GETTYIndividuals with lower relative amplitude were found to be at greater risk of several adverse mental
16 May, 2018, 22:47
The researchers found that lower relative amplitude was associated with a greater odds of reporting lifetime history of major depression or bipolar disorder (adjusted odds ratio 1.06 and 1.11; table 2). "I don't think it's unreasonable to say this is another piece of evidence that might suggest we should all be more mindful of our natural rhythms of activity and rest", Professor Smith explained.
The study is both important and useful because it included so many people, used an objective measure of activity, and was able to take into account potential confounding factors such as age, deprivation and childhood trauma. The authors also note that rest-activity rhythms differ between younger and older adults, so the associations between circadian rhythmicity and mental health and wellbeing may differ in younger age groups.
However, the results do not reveal whether the disruption causes mental illness, or if it's a symptom of it, as shifts in energy levels and sleep disturbances are common with a diagnosis of depression or bipolar disorder. They were also more likely to have decreased feelings of well-being and to have reduced cognitive functioning, based on a computer-generated reaction time test.
"This is important globally because more and more people are living in urban environments that are known to increase risk of circadian disruption and, by extension, adverse mental health outcomes".
The big question is exactly how this link works and what "direction" it's travelling in: does poor sleep and sluggish activity during the day affect people's mental health, increasing their chances of mood disorders, or do mood disorders affect people's ability to sleep well and be active during the day?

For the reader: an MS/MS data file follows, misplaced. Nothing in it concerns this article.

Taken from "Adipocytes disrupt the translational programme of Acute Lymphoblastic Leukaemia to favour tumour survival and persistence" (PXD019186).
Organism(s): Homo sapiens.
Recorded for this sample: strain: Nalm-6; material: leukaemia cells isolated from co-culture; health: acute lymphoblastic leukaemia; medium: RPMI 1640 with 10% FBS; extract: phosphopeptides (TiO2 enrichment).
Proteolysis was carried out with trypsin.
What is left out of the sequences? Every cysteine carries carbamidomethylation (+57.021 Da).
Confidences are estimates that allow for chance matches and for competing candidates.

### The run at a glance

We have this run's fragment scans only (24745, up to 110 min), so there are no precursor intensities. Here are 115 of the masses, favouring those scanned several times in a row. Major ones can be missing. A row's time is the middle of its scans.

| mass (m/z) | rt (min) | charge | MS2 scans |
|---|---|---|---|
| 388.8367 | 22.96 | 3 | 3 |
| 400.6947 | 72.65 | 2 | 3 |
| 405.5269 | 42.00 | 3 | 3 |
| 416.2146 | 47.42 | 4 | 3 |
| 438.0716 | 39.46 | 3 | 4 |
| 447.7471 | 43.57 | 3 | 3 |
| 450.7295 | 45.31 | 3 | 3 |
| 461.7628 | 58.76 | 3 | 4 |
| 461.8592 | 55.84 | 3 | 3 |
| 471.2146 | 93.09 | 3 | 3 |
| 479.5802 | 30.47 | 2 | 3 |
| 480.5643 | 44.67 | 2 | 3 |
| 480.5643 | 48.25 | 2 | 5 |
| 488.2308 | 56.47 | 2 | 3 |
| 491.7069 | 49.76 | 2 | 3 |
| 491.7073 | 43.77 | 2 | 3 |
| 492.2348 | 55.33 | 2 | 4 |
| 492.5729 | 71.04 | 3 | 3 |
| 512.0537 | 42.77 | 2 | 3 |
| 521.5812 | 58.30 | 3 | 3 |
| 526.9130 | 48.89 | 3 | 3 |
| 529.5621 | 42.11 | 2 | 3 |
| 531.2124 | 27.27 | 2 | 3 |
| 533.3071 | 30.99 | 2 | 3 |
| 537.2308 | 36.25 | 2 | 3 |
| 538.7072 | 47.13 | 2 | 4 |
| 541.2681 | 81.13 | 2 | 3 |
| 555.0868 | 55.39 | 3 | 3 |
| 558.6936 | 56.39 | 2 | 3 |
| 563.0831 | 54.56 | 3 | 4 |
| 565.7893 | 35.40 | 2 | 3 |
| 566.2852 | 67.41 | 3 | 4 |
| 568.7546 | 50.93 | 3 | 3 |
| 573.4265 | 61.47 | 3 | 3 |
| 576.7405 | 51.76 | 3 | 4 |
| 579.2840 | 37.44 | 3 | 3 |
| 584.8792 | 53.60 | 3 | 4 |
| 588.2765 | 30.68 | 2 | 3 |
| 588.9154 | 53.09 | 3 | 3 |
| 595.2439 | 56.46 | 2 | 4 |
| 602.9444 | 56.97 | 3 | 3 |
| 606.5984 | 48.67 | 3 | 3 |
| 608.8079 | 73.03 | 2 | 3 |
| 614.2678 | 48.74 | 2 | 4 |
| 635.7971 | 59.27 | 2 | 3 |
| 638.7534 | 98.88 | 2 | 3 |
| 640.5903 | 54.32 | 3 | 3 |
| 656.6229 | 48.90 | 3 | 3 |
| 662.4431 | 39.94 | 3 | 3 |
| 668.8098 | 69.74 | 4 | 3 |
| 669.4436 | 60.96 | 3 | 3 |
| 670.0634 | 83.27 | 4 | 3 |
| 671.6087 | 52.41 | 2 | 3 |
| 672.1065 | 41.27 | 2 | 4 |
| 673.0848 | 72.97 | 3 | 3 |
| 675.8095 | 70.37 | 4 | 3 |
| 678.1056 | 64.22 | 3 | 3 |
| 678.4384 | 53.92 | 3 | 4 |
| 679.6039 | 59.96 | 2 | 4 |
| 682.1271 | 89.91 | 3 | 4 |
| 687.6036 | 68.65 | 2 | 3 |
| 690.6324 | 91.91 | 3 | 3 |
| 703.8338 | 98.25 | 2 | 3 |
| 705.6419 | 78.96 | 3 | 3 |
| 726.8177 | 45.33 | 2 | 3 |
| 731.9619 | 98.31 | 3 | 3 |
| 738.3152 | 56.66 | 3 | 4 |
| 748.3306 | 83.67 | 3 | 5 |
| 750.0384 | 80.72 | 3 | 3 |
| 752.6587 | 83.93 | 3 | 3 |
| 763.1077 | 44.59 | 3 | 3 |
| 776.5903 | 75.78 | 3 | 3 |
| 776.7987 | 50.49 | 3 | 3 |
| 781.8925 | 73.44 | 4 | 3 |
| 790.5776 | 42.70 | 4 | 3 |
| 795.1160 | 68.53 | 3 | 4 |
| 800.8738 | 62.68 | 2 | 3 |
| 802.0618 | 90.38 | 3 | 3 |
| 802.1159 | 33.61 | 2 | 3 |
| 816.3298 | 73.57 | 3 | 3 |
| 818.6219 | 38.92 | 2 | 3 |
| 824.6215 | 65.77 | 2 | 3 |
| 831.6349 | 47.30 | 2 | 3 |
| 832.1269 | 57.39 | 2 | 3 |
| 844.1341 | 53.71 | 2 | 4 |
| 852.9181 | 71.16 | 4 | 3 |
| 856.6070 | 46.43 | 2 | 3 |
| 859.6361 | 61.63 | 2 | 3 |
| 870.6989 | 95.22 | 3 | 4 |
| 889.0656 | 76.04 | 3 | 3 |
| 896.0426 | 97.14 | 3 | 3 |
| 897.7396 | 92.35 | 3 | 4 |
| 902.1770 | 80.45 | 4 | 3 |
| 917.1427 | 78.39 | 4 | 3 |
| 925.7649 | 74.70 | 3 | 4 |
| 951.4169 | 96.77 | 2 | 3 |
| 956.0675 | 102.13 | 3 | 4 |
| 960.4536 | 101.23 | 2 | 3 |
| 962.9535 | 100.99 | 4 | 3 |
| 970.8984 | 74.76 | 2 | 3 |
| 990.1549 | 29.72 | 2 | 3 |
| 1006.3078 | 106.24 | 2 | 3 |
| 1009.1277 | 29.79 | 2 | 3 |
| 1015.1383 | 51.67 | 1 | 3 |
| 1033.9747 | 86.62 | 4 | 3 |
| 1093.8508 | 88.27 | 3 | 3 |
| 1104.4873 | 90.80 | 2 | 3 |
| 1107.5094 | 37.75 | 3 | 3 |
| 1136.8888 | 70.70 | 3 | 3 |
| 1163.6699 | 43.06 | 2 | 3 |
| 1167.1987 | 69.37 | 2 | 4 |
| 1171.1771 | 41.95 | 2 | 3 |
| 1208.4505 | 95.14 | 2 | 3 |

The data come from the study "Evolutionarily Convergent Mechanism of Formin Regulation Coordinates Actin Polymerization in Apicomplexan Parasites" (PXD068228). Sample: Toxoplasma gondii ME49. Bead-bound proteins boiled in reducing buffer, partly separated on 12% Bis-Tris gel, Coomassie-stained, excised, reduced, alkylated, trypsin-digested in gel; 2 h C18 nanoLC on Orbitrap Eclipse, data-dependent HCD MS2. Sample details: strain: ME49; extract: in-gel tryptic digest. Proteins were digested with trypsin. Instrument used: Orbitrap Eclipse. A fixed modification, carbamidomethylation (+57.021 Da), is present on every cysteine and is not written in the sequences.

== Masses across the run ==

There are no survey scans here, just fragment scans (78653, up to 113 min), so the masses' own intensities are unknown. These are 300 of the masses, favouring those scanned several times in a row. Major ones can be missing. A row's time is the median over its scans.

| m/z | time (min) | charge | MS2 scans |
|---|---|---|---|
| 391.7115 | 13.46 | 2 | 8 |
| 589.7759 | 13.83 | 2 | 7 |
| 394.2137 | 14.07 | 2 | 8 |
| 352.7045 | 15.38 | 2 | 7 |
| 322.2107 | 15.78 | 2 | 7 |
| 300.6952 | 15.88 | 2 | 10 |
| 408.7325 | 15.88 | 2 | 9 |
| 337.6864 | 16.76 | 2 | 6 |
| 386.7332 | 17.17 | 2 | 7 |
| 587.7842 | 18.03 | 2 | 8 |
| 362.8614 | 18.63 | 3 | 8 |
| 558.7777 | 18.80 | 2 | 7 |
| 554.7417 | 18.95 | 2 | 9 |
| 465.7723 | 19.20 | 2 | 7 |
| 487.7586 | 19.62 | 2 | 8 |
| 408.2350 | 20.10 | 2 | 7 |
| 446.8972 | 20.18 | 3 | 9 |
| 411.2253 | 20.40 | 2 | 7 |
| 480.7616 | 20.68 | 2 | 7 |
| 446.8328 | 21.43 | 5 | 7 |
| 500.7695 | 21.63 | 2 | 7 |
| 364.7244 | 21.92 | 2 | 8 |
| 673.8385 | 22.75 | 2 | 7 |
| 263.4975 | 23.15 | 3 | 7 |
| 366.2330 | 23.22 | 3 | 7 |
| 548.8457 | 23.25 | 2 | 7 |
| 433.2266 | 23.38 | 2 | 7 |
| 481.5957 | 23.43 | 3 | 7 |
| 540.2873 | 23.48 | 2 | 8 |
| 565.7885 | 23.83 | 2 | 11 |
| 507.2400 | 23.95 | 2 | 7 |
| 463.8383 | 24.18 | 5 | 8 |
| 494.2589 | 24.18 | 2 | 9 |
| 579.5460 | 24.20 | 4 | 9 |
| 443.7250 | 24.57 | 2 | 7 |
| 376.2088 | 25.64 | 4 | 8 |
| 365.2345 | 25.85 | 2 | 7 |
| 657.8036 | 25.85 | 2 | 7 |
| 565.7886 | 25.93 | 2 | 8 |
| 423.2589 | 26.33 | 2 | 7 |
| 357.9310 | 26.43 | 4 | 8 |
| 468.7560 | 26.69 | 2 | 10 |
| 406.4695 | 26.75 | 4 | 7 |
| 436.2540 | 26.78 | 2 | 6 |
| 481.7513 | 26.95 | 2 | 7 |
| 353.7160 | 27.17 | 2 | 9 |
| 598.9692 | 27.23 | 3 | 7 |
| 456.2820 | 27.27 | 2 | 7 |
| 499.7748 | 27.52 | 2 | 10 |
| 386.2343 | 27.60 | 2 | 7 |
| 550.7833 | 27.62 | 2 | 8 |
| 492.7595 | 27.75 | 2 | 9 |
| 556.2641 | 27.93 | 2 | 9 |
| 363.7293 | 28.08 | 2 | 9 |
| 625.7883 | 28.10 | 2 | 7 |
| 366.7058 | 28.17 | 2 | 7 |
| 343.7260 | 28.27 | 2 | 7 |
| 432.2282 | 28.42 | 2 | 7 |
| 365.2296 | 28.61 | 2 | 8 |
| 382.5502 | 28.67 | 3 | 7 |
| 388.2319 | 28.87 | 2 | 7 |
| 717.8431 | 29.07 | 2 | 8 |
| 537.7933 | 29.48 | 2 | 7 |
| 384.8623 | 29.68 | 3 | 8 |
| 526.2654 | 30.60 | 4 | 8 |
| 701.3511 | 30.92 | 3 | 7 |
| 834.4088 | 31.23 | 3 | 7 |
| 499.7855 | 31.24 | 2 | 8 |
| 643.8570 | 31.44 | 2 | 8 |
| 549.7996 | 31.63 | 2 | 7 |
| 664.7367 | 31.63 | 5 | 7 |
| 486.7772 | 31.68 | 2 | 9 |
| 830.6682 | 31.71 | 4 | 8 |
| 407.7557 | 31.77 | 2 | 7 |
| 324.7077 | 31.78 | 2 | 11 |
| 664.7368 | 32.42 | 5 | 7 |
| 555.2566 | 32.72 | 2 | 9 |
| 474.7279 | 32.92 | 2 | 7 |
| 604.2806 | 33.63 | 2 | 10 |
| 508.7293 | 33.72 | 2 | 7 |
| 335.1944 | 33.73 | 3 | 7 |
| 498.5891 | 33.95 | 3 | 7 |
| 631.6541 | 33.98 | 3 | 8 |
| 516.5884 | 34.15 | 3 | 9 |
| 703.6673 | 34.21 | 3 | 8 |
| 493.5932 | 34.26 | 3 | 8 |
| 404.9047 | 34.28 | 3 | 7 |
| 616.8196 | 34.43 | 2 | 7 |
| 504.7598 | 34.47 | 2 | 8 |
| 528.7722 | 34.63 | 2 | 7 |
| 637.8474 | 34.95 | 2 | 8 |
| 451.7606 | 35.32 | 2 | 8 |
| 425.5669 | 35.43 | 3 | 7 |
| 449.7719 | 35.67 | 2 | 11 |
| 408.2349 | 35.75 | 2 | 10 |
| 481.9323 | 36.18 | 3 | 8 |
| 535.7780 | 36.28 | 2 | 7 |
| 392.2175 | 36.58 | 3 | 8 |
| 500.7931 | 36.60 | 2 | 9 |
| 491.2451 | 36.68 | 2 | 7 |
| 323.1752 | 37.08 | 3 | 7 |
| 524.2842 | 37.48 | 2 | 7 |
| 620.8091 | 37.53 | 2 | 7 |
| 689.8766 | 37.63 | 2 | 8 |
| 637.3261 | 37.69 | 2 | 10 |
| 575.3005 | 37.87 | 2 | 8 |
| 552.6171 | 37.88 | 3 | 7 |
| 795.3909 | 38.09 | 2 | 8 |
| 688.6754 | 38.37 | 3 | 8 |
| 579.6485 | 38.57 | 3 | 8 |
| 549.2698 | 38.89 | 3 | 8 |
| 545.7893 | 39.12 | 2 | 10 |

For the new study, an global team led by University of Glasgow psychologist Laura Lyall analysed data - taken from the UK Biobank, one of the most complete long-term health surveys ever done - on 91,105 people aged 37 to 73.
Those who are inactive during the day and more active or restless at night have an increased risk of depression, bipolar disorder and low mood.
Laura Lyall, the lead author of the study, said this was the largest study of its type ever conducted to identify an association between disrupted body clocks and mood disorders. The work was funded by a Lister Prize Fellowship to Professor Smith.
The study can not say conclusively that body clock disturbances are what caused the mental risk, instead of the other way round.
"It's widely known that a good night's sleep is a good thing for well-being and health".
"But it's not just what you do at night", he said, "it's what you do during the day - trying to be active during the day and inactive in darkness", he told.
Measurements were only taken once, so we don't know whether people's activity levels or moods changed over time.
'Especially in the winter, making sure you get out in the morning in the fresh air is just as important in getting a good night's sleep as not being on your mobile phone'.
Some researchers believe modern life may be the reason for this trigger.